During my 32-year career as an educator, I was approached on several occasions by people who wanted to know if I had considered applying for the Superintendency in the New Orleans Public Schools. This was more prevalent after I received my Ph.D. in 1998. From my perspective, there were several reasons why I would never be a superintendent. None of them had anything to do with the requisite skills needed to do the job well. It was always my feeling that the most important thing a superintendent had to do was to build a strong leadership team of moral, ...


In 1984, I was still a probationary principal at Charles E. Gayarre Elementary School. Although the name of the school was changed to Oretha Castle Haley in 1995, it was in the same Bywater neighborhood in New Orleans’s eighth ward where it had stood since 1896 when it first opened. I was the first African American principal of that school and I wanted to do something to create a legacy. As the holiday season loomed, I began trying to figure out ways to create a special occasion for the children. Unfortunately, I started thinking about it too late. Everything ...


A newspaper reporter called me yesterday to ask if I wanted to make a comment on a story she was writing about Special Education and the charter schools. I’m not sure what her angle was but she mentioned having talked to the parent of one of our school’s students. The parent complained that her daughter was not getting the services she needed from the school. I did not call the reporter back. Simply put, I’m tired of talking to reporters about what our school does not have. I could not think of any way that my conversation ...


I was really looking forward to a break for the next two weeks while school was closed for the winter holiday. But, there’s so much that needs to be completed, we really can’t afford to stop. It’s more like catch up time than vacation time. Early this morning I got several emails from our business manager about unfinished business which demanded immediate attention. Teacher retirement plan enrollments, final pay checks, and employee exit procedures were on the agenda. We have to create every policy, procedure, and form for our charter school. Someone told me that we are ...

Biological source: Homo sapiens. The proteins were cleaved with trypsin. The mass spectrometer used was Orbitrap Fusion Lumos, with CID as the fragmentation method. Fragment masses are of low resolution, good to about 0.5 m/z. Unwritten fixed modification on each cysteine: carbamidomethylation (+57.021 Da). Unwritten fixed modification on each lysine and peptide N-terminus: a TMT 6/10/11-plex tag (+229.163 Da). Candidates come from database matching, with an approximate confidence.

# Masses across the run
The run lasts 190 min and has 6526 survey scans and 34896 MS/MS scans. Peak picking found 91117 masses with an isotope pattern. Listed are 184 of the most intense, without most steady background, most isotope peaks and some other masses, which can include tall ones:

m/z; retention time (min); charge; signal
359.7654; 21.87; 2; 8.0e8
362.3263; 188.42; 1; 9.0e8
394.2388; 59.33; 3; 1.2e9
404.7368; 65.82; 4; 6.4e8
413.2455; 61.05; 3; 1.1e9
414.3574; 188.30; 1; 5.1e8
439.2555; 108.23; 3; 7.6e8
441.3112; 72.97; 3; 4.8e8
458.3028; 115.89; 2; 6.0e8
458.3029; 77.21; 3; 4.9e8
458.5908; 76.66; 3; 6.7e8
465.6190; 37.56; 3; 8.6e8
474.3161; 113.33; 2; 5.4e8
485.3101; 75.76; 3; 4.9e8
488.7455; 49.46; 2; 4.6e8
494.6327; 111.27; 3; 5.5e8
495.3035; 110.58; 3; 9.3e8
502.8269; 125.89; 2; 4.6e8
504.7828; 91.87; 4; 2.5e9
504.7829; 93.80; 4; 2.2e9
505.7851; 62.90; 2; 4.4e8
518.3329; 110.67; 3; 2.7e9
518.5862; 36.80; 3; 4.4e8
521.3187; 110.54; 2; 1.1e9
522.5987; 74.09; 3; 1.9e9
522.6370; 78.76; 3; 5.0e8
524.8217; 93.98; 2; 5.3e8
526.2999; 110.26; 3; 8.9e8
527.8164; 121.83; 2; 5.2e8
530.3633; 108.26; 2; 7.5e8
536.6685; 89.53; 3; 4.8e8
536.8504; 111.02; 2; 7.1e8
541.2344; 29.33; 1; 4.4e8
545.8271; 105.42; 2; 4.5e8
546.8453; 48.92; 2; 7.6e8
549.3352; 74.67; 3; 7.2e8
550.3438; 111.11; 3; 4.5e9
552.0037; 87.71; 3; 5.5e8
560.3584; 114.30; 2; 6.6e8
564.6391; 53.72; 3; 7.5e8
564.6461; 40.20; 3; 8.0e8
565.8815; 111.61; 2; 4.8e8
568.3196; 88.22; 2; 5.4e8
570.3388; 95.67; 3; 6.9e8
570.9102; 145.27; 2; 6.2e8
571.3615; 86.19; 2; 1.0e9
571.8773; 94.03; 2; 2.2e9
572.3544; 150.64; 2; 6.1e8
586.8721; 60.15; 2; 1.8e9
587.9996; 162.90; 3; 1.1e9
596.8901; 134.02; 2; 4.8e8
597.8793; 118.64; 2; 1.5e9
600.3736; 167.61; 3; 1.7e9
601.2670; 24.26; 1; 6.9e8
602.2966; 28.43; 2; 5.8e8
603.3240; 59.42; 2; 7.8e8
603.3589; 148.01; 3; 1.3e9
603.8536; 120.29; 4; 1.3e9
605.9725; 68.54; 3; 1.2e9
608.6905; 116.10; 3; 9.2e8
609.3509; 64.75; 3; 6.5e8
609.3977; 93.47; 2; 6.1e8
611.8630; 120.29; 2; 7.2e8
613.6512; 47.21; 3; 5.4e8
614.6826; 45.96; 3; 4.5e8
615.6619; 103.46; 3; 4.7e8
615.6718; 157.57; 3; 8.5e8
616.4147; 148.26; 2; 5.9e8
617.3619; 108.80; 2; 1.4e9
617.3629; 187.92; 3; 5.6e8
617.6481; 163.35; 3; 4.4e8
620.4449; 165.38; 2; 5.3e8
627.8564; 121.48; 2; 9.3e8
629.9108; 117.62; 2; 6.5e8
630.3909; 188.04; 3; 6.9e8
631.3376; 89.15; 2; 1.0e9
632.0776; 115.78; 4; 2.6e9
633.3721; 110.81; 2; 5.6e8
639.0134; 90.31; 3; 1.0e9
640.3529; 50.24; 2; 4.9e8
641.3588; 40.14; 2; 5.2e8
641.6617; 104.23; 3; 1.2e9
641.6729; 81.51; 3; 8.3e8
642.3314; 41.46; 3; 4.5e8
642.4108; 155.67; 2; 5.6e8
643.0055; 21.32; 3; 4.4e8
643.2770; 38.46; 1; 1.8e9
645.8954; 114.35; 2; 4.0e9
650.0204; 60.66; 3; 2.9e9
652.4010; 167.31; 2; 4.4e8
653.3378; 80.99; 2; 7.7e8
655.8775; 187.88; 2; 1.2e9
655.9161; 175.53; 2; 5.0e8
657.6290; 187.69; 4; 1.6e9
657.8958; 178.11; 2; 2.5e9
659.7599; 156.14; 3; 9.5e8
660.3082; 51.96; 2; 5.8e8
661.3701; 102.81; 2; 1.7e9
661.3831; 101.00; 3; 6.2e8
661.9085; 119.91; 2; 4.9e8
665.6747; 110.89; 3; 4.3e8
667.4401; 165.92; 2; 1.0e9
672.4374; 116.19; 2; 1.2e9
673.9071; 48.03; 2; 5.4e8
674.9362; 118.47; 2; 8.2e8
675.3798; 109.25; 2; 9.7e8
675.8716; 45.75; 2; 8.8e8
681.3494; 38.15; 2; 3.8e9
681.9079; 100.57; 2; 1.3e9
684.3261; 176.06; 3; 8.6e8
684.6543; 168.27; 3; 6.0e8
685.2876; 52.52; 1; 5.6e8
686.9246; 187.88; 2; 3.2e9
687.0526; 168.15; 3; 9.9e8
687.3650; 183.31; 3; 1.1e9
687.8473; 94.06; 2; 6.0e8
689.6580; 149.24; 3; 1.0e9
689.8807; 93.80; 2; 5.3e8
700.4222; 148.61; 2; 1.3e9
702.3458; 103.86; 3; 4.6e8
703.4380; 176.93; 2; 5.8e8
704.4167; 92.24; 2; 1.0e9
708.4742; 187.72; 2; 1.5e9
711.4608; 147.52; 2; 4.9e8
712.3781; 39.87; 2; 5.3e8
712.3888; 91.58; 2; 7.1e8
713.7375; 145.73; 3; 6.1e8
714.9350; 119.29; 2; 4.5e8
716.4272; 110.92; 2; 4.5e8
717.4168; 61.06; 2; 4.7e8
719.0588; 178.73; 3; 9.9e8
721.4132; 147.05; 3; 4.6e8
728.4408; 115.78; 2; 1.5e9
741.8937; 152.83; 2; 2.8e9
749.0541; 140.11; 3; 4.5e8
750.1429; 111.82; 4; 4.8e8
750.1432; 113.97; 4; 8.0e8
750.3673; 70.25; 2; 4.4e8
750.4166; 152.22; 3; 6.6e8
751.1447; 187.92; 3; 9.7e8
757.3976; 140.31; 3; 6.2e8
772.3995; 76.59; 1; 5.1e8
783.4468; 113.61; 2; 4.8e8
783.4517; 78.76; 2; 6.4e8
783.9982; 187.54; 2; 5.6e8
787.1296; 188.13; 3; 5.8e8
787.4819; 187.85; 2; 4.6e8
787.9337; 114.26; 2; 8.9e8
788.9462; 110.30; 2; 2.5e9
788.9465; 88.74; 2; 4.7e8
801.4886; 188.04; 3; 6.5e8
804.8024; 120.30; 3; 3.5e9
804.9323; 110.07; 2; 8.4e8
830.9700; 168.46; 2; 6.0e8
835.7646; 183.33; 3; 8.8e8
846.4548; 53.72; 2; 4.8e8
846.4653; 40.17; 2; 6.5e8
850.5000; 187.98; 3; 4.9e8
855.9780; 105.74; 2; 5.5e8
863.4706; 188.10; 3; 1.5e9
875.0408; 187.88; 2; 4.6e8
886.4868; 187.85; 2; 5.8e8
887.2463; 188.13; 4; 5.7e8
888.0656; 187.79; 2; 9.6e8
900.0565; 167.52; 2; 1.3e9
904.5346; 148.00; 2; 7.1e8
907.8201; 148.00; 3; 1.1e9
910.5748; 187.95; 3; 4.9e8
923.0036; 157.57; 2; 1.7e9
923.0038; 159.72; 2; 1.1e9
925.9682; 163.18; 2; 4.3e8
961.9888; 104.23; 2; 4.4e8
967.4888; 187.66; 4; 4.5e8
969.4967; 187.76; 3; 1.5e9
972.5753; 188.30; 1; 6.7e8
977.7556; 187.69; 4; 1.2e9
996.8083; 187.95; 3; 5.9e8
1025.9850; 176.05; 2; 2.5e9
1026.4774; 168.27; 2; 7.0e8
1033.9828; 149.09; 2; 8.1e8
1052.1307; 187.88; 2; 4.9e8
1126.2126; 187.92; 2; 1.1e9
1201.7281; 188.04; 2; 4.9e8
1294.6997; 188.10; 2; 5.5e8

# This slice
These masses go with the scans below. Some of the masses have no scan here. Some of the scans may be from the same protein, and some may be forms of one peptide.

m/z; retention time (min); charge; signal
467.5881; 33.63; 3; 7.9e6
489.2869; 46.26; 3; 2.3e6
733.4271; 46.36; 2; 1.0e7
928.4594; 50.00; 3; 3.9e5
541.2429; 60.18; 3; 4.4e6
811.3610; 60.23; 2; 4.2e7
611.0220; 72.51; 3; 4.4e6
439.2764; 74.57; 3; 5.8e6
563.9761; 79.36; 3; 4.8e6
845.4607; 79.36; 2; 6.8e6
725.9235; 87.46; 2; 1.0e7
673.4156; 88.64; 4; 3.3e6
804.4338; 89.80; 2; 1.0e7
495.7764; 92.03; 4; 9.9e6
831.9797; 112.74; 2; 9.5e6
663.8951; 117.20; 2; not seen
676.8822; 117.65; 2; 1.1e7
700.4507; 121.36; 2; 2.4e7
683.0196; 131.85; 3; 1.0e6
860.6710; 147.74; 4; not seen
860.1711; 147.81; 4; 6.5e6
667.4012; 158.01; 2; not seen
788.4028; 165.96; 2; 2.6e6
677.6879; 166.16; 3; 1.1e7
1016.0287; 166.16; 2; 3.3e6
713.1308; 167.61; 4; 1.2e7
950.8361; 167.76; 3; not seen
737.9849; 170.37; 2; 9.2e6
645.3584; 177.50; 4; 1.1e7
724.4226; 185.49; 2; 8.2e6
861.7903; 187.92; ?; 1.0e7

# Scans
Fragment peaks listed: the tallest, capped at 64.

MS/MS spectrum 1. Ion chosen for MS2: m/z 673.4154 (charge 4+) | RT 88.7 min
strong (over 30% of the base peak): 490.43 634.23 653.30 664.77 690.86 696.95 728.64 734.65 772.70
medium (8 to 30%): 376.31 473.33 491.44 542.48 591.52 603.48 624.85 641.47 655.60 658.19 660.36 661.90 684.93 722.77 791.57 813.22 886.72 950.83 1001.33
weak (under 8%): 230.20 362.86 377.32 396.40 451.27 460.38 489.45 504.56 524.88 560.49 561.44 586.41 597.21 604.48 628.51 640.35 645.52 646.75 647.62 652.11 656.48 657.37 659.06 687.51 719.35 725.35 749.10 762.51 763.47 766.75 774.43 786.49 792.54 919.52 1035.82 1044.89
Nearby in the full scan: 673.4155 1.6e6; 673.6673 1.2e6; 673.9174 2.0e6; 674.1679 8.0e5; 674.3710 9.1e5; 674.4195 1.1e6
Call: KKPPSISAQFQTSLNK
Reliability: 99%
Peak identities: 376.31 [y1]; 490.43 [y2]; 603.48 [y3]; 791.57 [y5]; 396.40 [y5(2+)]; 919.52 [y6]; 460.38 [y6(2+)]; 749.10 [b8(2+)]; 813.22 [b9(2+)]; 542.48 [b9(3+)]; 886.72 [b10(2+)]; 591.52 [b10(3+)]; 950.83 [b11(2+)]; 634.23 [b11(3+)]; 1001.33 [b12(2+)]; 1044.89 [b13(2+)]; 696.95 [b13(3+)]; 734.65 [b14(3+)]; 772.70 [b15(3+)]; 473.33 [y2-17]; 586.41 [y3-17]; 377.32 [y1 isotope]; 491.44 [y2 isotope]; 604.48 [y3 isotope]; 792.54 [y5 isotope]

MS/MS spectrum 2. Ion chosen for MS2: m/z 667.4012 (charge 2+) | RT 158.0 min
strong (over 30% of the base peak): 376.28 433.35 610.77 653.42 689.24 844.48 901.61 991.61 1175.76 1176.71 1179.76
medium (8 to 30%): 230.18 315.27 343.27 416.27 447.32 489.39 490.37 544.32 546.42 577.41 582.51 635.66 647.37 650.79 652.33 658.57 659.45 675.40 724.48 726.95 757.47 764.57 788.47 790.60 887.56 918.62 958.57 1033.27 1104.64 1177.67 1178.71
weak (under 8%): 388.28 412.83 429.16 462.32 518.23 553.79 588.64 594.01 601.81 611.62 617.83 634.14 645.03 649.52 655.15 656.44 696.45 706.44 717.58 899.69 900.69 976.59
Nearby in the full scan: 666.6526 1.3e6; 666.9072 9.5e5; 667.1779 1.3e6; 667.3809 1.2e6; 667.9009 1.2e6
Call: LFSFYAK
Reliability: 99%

After a very rough week that started out with a media frenzy around our teacher sick out, we are getting dressed for the first faculty Holiday Party. It’s being held at a lovely reception hall not too far from the school. It’s a catered affair in a beautifully decorated place. In New Orleans, everything revolves around food and music. We’ll have both. The only drawback may be the cash bar. Our new principal is escorting his wife and introducing her to the staff tonight. They will also meet the spouses of some of our Board members. It’s...


I’m not sure where to start with this story of turmoil, hurt feelings and differing views. I apologize if I am incoherent, but it is 5:00 in the morning and I can’t sleep. The story in the morning paper reports that some of the teachers and the former principal of our charter school felt that I was micromanaging the school. From my perspective, I was not as much trying to carry the ball as I was trying to pick up the fumble. Is it possible that I was creating interference instead of helping the team? Obviously, some ...


“You can't get to no better days unless you make it through the night.” -Better Days sung by Dianne Reeves We want to provide a great education for children living and surviving in the neighborhood we call Treme. We’ve hired experienced, highly qualified, veteran teachers. We promised and delivered to them the highest salaries in town. We involved them in decision-making, purchasing, and every important plan, giving them respect for the school leaders they are. How hard can it be with this type of staff? It’s very difficult when teachers are distracted by politics. It’s a challenge ...


I love to tell short stories and share interesting vignettes several times each week through this blog. How hard can it be? I didn’t get to write anything at all from Monday to Friday, although it was on my mind every day. I actually miss writing more when there’s no time to think much less write. Normally, I don’t blog on the weekend, but I feel guilty thinking about those of you who correspond with me and offer positive feedback to the obstacles of starting over. It’s been a pretty rough week, but there were some ...


I can’t leave home today because our construction crew is installing doors in every room on the first floor of my house. When the levees broke following Hurricane Katrina, my house was flooded and stewed by 4 ½ feet of muddy, salt water for two weeks. All of the doors were off the hinges or warped and bloated when we were finally allowed to return, a month after the storm’s passing. It’s costing us $6,000 to replace them—with an upgrade. I included some fancy etched glass doors for my new home office and the front foyer. ...


The headline in today’s Times-Picayune newspaper reads “Eight new charters endorsed for N.O.” None of those schools will be operated by the Treme Charter School Association. Our applications to operate two more schools for 2008 - 2009 were denied. I can’t tell you the reasons because that information will be released by special request after the formal vote of the state Board of Elementary and Secondary Education on Thursday. Our applications were not among the eight recommended for approval by State Superintendent Paul Pastorek. I believe that all things happen for a reason. I can think of ...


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